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The Problem of Drug Addiction Relapse

Allan Schwartz, LCSW, Ph.D. Updated: Feb 15th 2012

The Problem of Drug Addiction RelapseWhile the cause of the death of the popular singer, Whitney Houston, remains unclear, there is a lot of speculation that she had a relapse into the drug addiction that plagued her life in recent years. Addiction carries with it the danger of relapse. Relapse is a common, and, sometimes, tragic problem for those fighting to remain free of substance abuse.

The rate of relapse into alcohol and substance abuse varies from 30 to 70% according to addiction specialist, Stephen Gilman, MD. According to Dr. Gilman, the likelihood of relapse depends on the particular substance being abused, as well as risk factors particular to the life of the individual who is in recovery. He also states that anyone can fall into relapse.

There are a variety of factors that can threaten the sobriety of any former drug and alcohol abuser. For example, psychiatric disorders such as Bipolar, Attention Deficit other mood disorders such as depression and anxiety, are potential triggers for a return to an addiction. Stress, anger, loss and other difficult life events also create a scenario that lends itself to once again lead a person down the same path.

Many mental health and addiction experts view addiction as a disease of the brain. As with any chronic disease, there is no cure and, therefore, symptoms ebb and flow. This is why they use the disease model term, "relapse," as with any disease.

Whether or not addiction is viewed as a disease, it does affect the brain and it's functioning in ways that can cause permanent damage and that certainly distorts thinking as well as behavior. There are pleasure centers in the brain that are stimulated by drugs and alcohol. Consequently, the brain demands more of the substance in order to return to those pleasurable feelings. If sex is thought of this way, then, the drive to gain more pleasure can be understood as the brain wanting stimulation all over again. However, with drugs, the brain cells begin to crave greater amounts of the substance just to regain the initially experienced pleasure. Brain cells remember that pleasure and, even after recovery from addiction, they can be triggered into craving with full intensity and this is why and how relapse occurs. The same explanation applies to those who are attempting to end their addiction to cigarettes.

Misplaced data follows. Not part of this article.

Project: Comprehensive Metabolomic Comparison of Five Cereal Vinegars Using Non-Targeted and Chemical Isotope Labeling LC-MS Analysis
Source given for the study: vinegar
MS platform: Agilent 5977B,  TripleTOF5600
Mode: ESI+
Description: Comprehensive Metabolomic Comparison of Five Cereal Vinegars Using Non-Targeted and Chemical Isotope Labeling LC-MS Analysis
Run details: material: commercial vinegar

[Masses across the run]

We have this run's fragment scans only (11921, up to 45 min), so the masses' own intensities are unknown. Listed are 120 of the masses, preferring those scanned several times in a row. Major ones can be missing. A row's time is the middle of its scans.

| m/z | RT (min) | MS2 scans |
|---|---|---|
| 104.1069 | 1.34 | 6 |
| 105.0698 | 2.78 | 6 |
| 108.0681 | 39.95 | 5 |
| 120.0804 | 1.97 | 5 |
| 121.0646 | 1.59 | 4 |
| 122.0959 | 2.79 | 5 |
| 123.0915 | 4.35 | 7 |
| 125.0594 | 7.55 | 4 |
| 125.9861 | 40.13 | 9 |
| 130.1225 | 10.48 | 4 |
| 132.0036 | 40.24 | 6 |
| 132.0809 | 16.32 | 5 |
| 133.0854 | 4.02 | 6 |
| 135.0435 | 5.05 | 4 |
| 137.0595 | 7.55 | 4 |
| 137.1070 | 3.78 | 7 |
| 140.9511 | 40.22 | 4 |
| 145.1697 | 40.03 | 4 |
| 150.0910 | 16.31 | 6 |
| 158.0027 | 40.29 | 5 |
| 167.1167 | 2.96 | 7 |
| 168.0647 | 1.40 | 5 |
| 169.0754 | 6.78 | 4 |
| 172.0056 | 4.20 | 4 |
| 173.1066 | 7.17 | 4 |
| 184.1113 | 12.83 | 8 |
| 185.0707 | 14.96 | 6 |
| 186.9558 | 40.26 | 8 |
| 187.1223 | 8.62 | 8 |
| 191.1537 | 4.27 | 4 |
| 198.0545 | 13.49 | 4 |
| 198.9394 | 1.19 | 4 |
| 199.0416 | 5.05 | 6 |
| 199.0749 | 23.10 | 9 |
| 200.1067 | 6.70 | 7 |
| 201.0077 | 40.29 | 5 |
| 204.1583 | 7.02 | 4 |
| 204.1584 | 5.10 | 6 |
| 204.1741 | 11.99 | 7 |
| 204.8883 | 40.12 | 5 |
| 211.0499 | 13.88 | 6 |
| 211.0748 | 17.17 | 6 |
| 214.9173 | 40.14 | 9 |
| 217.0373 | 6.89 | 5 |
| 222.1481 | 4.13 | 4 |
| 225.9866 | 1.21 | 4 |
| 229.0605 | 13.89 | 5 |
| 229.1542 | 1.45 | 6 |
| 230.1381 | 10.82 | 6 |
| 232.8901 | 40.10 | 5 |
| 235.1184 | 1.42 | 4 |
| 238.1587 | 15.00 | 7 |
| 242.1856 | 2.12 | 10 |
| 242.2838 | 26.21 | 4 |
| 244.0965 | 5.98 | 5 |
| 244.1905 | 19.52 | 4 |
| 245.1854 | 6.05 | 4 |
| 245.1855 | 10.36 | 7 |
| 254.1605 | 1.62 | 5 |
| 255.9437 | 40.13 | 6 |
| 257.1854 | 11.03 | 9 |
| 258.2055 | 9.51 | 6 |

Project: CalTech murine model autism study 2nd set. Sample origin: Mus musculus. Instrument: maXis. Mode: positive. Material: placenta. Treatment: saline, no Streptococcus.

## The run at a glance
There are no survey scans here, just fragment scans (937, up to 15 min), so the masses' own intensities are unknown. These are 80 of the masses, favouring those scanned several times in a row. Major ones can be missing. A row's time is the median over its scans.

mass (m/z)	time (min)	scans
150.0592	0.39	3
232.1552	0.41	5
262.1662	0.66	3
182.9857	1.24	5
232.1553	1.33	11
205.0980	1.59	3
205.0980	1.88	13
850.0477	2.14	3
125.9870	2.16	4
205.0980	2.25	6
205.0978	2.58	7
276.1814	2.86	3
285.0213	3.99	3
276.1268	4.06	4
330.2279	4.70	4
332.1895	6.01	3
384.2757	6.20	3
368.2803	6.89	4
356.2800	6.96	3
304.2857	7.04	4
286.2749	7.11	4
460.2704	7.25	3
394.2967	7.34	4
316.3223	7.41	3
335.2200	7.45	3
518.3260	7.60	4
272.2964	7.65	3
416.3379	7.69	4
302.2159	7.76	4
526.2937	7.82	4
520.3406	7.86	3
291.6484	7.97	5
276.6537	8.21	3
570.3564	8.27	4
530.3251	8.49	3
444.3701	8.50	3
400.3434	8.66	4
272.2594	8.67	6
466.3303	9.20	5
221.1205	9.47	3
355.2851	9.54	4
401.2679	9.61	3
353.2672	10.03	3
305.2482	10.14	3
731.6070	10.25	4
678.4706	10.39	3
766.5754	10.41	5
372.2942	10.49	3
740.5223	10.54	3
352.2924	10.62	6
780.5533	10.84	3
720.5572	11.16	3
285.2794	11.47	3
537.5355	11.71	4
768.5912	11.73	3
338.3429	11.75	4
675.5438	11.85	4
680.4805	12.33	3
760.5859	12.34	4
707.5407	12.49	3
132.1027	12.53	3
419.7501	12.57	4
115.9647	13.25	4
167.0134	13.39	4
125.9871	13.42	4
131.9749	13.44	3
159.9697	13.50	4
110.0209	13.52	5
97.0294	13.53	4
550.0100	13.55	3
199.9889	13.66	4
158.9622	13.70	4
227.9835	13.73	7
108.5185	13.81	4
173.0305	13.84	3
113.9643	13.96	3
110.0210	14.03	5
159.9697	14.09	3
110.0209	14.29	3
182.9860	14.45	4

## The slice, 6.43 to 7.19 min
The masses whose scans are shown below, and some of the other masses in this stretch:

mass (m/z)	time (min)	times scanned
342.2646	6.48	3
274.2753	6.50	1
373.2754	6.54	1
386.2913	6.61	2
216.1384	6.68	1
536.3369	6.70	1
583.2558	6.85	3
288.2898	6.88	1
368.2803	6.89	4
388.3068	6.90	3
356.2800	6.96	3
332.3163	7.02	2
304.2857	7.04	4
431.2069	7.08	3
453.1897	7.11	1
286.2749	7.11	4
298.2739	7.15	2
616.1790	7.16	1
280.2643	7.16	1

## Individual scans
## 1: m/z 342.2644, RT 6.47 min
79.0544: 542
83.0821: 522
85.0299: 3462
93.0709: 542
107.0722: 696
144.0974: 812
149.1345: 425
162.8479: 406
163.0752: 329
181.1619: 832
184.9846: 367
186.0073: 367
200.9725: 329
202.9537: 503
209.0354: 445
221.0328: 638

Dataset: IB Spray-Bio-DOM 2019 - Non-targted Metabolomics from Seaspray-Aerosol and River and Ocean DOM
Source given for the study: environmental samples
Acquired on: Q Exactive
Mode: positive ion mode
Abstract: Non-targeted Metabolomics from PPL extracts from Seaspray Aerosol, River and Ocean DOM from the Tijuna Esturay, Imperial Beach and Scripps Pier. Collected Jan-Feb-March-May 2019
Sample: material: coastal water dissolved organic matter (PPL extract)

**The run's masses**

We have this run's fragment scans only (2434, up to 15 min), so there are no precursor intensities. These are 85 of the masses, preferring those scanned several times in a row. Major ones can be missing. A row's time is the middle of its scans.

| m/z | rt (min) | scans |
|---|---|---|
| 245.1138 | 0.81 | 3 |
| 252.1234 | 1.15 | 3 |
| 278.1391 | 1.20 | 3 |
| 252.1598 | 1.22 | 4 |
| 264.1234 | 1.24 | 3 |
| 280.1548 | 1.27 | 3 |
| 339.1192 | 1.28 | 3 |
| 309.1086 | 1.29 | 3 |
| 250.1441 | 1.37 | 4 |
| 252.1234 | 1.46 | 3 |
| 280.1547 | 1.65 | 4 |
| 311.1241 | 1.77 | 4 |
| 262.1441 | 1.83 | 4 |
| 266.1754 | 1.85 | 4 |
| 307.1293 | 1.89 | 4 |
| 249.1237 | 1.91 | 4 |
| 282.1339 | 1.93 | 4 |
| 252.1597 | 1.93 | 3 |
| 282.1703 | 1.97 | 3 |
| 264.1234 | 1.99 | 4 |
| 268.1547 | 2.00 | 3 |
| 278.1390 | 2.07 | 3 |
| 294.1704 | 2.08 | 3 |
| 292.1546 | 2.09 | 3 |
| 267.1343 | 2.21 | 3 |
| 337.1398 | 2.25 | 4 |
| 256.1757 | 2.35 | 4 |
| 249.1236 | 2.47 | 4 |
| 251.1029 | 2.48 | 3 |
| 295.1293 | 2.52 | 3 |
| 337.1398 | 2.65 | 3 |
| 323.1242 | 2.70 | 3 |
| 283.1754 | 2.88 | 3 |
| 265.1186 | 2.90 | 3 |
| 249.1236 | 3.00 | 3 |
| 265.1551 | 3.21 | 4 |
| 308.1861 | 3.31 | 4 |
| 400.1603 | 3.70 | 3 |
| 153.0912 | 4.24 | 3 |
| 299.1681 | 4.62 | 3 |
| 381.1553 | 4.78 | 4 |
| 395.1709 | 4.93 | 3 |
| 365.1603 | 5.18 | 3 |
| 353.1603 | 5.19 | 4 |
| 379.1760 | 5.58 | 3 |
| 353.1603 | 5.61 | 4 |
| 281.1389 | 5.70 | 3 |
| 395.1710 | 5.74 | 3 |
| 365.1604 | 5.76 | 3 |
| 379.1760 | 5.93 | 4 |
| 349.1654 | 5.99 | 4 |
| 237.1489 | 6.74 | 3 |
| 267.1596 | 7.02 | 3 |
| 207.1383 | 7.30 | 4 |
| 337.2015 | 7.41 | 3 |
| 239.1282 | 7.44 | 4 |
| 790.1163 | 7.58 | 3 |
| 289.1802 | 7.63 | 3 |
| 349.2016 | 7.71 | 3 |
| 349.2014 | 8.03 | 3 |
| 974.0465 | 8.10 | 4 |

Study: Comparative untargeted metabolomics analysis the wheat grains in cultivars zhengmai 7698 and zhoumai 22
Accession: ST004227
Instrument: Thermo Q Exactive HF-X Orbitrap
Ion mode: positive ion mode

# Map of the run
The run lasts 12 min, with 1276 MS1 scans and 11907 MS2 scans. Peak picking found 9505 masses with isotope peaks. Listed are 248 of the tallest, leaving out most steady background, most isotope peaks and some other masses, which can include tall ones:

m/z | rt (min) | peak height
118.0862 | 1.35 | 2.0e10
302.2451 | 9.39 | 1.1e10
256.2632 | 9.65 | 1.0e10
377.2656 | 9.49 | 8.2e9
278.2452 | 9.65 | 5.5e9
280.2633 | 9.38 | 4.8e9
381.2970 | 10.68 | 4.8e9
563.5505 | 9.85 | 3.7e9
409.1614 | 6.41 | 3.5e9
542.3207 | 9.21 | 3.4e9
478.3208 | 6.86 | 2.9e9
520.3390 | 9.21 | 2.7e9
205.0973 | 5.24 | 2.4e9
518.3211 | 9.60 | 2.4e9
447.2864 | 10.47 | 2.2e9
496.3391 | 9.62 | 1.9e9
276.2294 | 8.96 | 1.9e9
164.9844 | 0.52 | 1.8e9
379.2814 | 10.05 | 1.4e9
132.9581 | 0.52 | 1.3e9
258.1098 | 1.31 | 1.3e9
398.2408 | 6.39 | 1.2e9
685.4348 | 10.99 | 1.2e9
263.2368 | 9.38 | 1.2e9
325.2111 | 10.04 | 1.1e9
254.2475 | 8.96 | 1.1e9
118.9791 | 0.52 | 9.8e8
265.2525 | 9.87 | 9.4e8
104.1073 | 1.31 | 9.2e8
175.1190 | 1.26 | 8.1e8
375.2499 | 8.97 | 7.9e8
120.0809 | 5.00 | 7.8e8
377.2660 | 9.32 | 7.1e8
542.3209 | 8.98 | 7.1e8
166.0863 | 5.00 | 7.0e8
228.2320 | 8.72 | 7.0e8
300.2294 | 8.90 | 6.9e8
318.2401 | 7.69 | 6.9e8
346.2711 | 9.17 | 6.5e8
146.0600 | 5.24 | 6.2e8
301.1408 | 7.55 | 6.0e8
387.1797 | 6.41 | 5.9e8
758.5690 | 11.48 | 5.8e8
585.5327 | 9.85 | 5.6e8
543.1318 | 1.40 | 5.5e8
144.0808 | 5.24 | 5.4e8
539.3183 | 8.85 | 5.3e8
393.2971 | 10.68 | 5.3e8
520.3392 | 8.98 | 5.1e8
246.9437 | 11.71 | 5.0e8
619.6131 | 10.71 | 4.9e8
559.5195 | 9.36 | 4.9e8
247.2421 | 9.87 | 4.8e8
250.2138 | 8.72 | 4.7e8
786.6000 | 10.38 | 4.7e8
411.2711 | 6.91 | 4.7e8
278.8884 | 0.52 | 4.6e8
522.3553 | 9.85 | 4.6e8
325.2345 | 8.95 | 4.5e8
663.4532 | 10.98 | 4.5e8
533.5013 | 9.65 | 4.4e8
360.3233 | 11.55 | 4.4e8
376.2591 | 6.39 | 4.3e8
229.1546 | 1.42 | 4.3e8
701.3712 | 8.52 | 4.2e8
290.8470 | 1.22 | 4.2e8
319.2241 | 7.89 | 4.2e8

It is for all of these reasons that it is important for those with a history of drug abuse make use of either/or psychotherapy, group therapy, family therapy and, where appropriate, medications that help stabilize depressive and bipolar symptoms.  Added to these options, are many self help groups that are available in the community. If you fear that you are in danger of, or are relapsing, immediately seek help.

Your comments and questions are encouraged.

Allan N. Schwartz, PhD

Allan Schwartz, LCSW, Ph.D.

Readers who live in the Boulder, Colorado metro area, or in Southwest Florida may contact Dr. Schwartz for face-to-face consultation. He is also available for psychotherapy through Skype video for those who are not in Florida or Colorado. He can be reached via email at for details.

Reader Comments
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RELAPS IS REAL - Peter Patnaude - Feb 18th 2012

As the article by  Allan Schwartz, LCSW, Ph.D.stated I seem to have at least two of the factors in common with the risks mentioned. I constantly remind myself once an addict always an addict. I have a short period of recovery one month and one week from Nicotine arguably the most addictive drug on the face of the earth. Plus I have bipolar disorder for which I am being treated. Both are in remission at this point. I am very weary knowing what was stated in the article, about relapse. At this point I am taking my meds and "never taking another puff". One day at time for the rest of my life.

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